The Basics: Fall Garden Clean-Up and preparing for Spring

Now that we’re well into October I wish I had brought this up sooner! The leaves are in full change coming down faster and faster each day, the rains are predicted for days, the dark is coming earlier each day, yet our work in the garden still goes on.

For vegetable and flower beds it’s important to begin the prep early for next year. Pull up all annuals that have died back, cut back your perennials, deadhead where needed, remove all fallen leaves, dead plant material, cuttings, twigs, and any weeds to use for compost or mulch.


Too many leaves and debris can retain water which could lead to root rot in your perennials and may also attract pests.

Separate and remove any diseased or infested plant matter from the rest of your pile and dispose of as trash. Don’t forget to clear debris from the base of your Roses, fallen rose foliage can give diseases a safe place to vacation overwinter and may create health problems for your lovely Roses beds next year.

Soil can also be worked up this fall with compost and covered with mulch so it will be ready to plant as early as possible in the late winter and spring. If your soil is hard and compacted or you just need to supplement your existing topsoil, cover your garden with a layer of compost and turn the earth over. This will add nutrients back into the ground and improve the texture and health of the soil.


It's not too late for a new look, that’s right landscaping! Fall is absolutely the best time of year to plant any tree and /or shrub. The soil is still warm enough for roots to actively grow and yet the demand for foliage growth is slowing. Trees and shrubs planted now have months to develop a healthy root system before the dry killer heat of next summer descends upon us all. This is also a good time to dig up and divide overgrown portions of Herbaceous Perennials that may have done so well and relocate to a new home in your garden. You can also plant new perennial seeds for next Spring/Summer while the soil is still warm.  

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I know this will sound silly being Fall in the Pacific Northwest but be sure to keep your new plants and seeds watered because the drying winds of the cooler weather can quickly dehydrate plants. When we’re in a stretch of dry Fall days check the soil moisture often, and water when needed. For new plantings, provide water once a week in the absence of rain.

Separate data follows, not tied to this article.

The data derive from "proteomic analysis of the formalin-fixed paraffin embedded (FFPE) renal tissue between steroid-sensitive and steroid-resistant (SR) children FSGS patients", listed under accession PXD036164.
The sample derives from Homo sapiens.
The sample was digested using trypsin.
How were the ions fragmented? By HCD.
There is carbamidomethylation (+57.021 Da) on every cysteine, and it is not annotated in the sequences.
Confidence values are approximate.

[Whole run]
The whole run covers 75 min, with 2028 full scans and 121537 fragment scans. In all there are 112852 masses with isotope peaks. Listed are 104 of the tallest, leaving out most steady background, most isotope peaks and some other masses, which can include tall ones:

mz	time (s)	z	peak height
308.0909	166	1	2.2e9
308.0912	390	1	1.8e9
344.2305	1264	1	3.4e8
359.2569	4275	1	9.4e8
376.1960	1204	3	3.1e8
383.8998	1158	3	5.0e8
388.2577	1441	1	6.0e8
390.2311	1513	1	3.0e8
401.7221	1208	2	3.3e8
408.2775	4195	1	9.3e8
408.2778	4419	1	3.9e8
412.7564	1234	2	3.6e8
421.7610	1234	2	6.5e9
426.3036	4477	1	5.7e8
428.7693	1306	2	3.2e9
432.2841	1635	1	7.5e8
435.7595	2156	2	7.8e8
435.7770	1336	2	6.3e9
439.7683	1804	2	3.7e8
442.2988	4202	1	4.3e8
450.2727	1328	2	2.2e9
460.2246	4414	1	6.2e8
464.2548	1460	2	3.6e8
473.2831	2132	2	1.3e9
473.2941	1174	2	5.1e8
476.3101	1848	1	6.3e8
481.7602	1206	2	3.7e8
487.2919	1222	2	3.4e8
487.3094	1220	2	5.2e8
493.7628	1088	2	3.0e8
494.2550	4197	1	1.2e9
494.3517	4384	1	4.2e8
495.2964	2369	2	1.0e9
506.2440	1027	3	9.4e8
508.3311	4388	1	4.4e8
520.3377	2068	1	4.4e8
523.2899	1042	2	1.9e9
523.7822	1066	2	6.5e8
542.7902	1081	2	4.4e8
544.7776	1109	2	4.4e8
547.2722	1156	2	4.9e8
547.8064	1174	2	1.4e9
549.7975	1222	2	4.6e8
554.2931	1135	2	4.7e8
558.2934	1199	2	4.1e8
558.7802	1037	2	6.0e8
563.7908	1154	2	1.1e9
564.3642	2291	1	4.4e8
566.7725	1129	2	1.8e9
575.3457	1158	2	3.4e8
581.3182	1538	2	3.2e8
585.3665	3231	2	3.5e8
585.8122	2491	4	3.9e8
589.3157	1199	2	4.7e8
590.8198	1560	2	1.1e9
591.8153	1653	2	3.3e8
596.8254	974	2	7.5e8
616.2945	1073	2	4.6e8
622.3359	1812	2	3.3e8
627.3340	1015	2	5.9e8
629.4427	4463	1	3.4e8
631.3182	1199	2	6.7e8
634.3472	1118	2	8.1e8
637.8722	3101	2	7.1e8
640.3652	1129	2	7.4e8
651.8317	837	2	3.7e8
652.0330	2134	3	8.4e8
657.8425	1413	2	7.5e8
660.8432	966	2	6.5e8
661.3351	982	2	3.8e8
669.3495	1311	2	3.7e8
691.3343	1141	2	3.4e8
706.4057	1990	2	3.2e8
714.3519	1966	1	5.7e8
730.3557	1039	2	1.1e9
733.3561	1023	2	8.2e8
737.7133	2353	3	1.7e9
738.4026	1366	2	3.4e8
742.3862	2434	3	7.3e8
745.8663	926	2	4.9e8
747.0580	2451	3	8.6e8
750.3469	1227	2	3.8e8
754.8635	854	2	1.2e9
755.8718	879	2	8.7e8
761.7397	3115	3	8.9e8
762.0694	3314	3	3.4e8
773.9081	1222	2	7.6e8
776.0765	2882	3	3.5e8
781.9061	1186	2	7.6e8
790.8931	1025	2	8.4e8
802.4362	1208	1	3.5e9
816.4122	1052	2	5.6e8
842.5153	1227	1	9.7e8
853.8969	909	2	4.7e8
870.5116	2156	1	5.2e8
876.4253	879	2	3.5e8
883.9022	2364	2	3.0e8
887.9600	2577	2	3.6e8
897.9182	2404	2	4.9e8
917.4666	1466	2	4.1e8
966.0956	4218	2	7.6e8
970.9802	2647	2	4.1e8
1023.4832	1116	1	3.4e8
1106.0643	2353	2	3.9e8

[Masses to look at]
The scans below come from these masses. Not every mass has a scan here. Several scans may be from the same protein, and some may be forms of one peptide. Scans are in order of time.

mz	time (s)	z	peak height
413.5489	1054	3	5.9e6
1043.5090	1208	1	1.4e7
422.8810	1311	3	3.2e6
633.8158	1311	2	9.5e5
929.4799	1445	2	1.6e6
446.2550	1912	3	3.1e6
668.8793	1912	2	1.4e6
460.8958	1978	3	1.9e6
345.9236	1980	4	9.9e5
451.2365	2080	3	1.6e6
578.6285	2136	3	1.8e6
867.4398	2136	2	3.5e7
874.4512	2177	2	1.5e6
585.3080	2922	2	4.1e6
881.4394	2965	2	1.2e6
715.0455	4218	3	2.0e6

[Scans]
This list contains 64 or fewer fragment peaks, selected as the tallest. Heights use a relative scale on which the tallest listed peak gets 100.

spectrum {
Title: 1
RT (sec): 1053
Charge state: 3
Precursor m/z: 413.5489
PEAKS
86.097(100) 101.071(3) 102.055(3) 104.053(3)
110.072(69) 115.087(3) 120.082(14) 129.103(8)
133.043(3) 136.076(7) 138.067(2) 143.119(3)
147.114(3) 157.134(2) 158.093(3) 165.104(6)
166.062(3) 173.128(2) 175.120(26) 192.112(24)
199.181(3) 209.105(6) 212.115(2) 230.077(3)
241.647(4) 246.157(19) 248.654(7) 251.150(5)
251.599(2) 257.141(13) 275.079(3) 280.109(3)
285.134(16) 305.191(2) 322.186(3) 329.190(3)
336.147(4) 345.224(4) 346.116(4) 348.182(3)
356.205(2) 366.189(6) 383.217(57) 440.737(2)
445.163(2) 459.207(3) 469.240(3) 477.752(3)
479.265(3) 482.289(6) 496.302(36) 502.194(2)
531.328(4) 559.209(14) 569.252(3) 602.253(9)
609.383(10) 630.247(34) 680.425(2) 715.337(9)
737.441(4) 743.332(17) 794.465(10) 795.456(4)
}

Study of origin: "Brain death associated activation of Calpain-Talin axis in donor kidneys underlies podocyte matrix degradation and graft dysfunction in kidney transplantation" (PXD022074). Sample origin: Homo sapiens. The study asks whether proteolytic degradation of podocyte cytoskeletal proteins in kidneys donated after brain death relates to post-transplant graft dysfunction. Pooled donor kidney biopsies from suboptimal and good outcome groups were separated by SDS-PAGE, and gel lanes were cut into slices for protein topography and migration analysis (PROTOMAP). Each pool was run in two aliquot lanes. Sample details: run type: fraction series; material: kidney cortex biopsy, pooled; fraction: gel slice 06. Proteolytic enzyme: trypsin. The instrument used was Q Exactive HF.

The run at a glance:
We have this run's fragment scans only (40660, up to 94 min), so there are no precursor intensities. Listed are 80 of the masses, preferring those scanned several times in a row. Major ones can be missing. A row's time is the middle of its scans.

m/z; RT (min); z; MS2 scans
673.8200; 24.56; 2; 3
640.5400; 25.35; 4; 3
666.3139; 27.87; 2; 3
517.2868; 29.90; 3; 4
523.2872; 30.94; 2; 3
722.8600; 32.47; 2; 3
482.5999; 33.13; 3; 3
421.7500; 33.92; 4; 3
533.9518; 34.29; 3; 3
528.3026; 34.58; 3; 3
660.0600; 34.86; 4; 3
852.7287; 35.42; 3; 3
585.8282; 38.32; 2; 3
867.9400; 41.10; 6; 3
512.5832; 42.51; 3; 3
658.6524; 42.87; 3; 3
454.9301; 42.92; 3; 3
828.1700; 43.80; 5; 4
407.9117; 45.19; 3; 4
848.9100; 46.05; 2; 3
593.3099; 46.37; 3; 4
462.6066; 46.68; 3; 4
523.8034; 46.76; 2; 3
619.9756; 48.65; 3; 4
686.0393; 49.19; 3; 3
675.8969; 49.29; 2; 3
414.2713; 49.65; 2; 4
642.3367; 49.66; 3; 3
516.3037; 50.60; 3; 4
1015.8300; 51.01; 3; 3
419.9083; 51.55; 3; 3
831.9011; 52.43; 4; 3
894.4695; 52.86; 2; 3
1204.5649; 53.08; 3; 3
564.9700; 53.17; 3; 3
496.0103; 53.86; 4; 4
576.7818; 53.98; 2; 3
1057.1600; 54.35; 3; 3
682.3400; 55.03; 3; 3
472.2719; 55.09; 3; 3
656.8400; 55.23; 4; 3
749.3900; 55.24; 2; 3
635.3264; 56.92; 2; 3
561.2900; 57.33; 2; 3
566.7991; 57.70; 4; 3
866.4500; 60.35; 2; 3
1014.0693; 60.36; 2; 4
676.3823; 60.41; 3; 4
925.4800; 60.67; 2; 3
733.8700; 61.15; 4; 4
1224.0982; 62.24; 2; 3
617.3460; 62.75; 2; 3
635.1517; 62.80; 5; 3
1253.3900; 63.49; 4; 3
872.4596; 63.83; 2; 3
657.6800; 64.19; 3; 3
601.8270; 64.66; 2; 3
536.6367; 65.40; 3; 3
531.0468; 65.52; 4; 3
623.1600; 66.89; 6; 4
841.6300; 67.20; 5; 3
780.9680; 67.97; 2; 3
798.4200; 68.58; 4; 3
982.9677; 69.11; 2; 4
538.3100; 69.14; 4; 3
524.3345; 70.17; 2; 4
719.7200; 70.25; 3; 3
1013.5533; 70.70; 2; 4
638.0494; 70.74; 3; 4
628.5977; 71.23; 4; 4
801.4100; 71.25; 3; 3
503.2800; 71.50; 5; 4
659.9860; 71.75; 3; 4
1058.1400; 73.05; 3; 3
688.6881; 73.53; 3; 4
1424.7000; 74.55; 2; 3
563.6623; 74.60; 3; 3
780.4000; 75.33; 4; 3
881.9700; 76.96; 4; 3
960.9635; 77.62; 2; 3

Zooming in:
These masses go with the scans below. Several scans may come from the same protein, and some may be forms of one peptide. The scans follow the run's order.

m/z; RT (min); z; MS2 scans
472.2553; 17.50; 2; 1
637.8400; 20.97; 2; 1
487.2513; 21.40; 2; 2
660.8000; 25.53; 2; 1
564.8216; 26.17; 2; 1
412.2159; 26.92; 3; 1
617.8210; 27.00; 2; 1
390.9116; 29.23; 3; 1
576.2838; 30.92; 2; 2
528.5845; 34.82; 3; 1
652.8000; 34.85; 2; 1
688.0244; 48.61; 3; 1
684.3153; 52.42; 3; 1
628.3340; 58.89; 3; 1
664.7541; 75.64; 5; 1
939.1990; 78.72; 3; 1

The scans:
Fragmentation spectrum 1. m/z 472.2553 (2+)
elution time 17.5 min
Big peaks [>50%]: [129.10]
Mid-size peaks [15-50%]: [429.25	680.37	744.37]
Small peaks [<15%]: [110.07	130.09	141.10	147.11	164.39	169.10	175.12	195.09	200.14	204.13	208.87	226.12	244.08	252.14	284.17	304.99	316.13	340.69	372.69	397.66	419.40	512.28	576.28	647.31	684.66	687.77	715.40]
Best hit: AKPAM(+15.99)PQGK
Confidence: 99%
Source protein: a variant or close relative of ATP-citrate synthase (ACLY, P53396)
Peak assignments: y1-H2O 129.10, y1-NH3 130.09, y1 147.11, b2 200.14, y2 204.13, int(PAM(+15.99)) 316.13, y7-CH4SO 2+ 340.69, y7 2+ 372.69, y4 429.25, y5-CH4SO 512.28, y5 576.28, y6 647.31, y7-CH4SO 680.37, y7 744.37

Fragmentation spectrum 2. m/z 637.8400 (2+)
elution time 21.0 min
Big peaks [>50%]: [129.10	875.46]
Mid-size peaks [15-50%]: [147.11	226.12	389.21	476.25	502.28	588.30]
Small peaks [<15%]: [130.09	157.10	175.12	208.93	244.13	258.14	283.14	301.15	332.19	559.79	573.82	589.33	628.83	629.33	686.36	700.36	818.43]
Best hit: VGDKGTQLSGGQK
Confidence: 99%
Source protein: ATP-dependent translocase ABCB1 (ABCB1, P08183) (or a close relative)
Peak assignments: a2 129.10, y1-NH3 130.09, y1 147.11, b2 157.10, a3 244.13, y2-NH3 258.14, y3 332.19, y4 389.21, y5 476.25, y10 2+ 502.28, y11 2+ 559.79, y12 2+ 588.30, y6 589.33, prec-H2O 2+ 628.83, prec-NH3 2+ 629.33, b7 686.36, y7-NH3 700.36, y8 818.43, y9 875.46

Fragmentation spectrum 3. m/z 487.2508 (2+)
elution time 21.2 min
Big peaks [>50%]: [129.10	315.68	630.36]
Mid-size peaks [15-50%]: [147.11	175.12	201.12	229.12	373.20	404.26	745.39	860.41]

For flowering gardens plant those bulbs, late October/early November is the best time for planting bulbs such as Tulips, Daffodils, Crocus, Irises, and Hyacinths which are all spring blooming and a welcome touch of color after the long grey seasons. At the same time, you can pull up your Dahlia, Cannas, and Begonia tubers in your garden to store indoors during the winter. The best time to dig them up is usually after the first frost.


Lastly, let us not forget about the lawns. The grass will now be growing slower but will still need to be kept cut low for optimal health.


In the Pacific Northwest now is the time you should do a mow, aerate, over-seed, and do a round of fertilization. Choose a good slow release fertilizer one which is developed specifically for our climate, you can find applications that are organic and will not harm pets, children, or wildlife.  If there is no rain in the forecast you will need to be sure to keep the lawn watered for at least two weeks and try to keep fallen leaves off your lawn until seeds have a chance to germinate.

There’s still more work to do in the garden and lawn later in the season to prepare for the Winter season.  If this all seems a little more than you can achieve on your own please don’t hesitate to contact Kaleidoscope Inc. for help we’re here for you and your garden.

Until next time, stay dry stay warm, and enjoy your gardens changing seasonal color.


Anna Moomaw

Administrative Assistant, Routing Ruler & Social Media Queen 

Anna Moomaw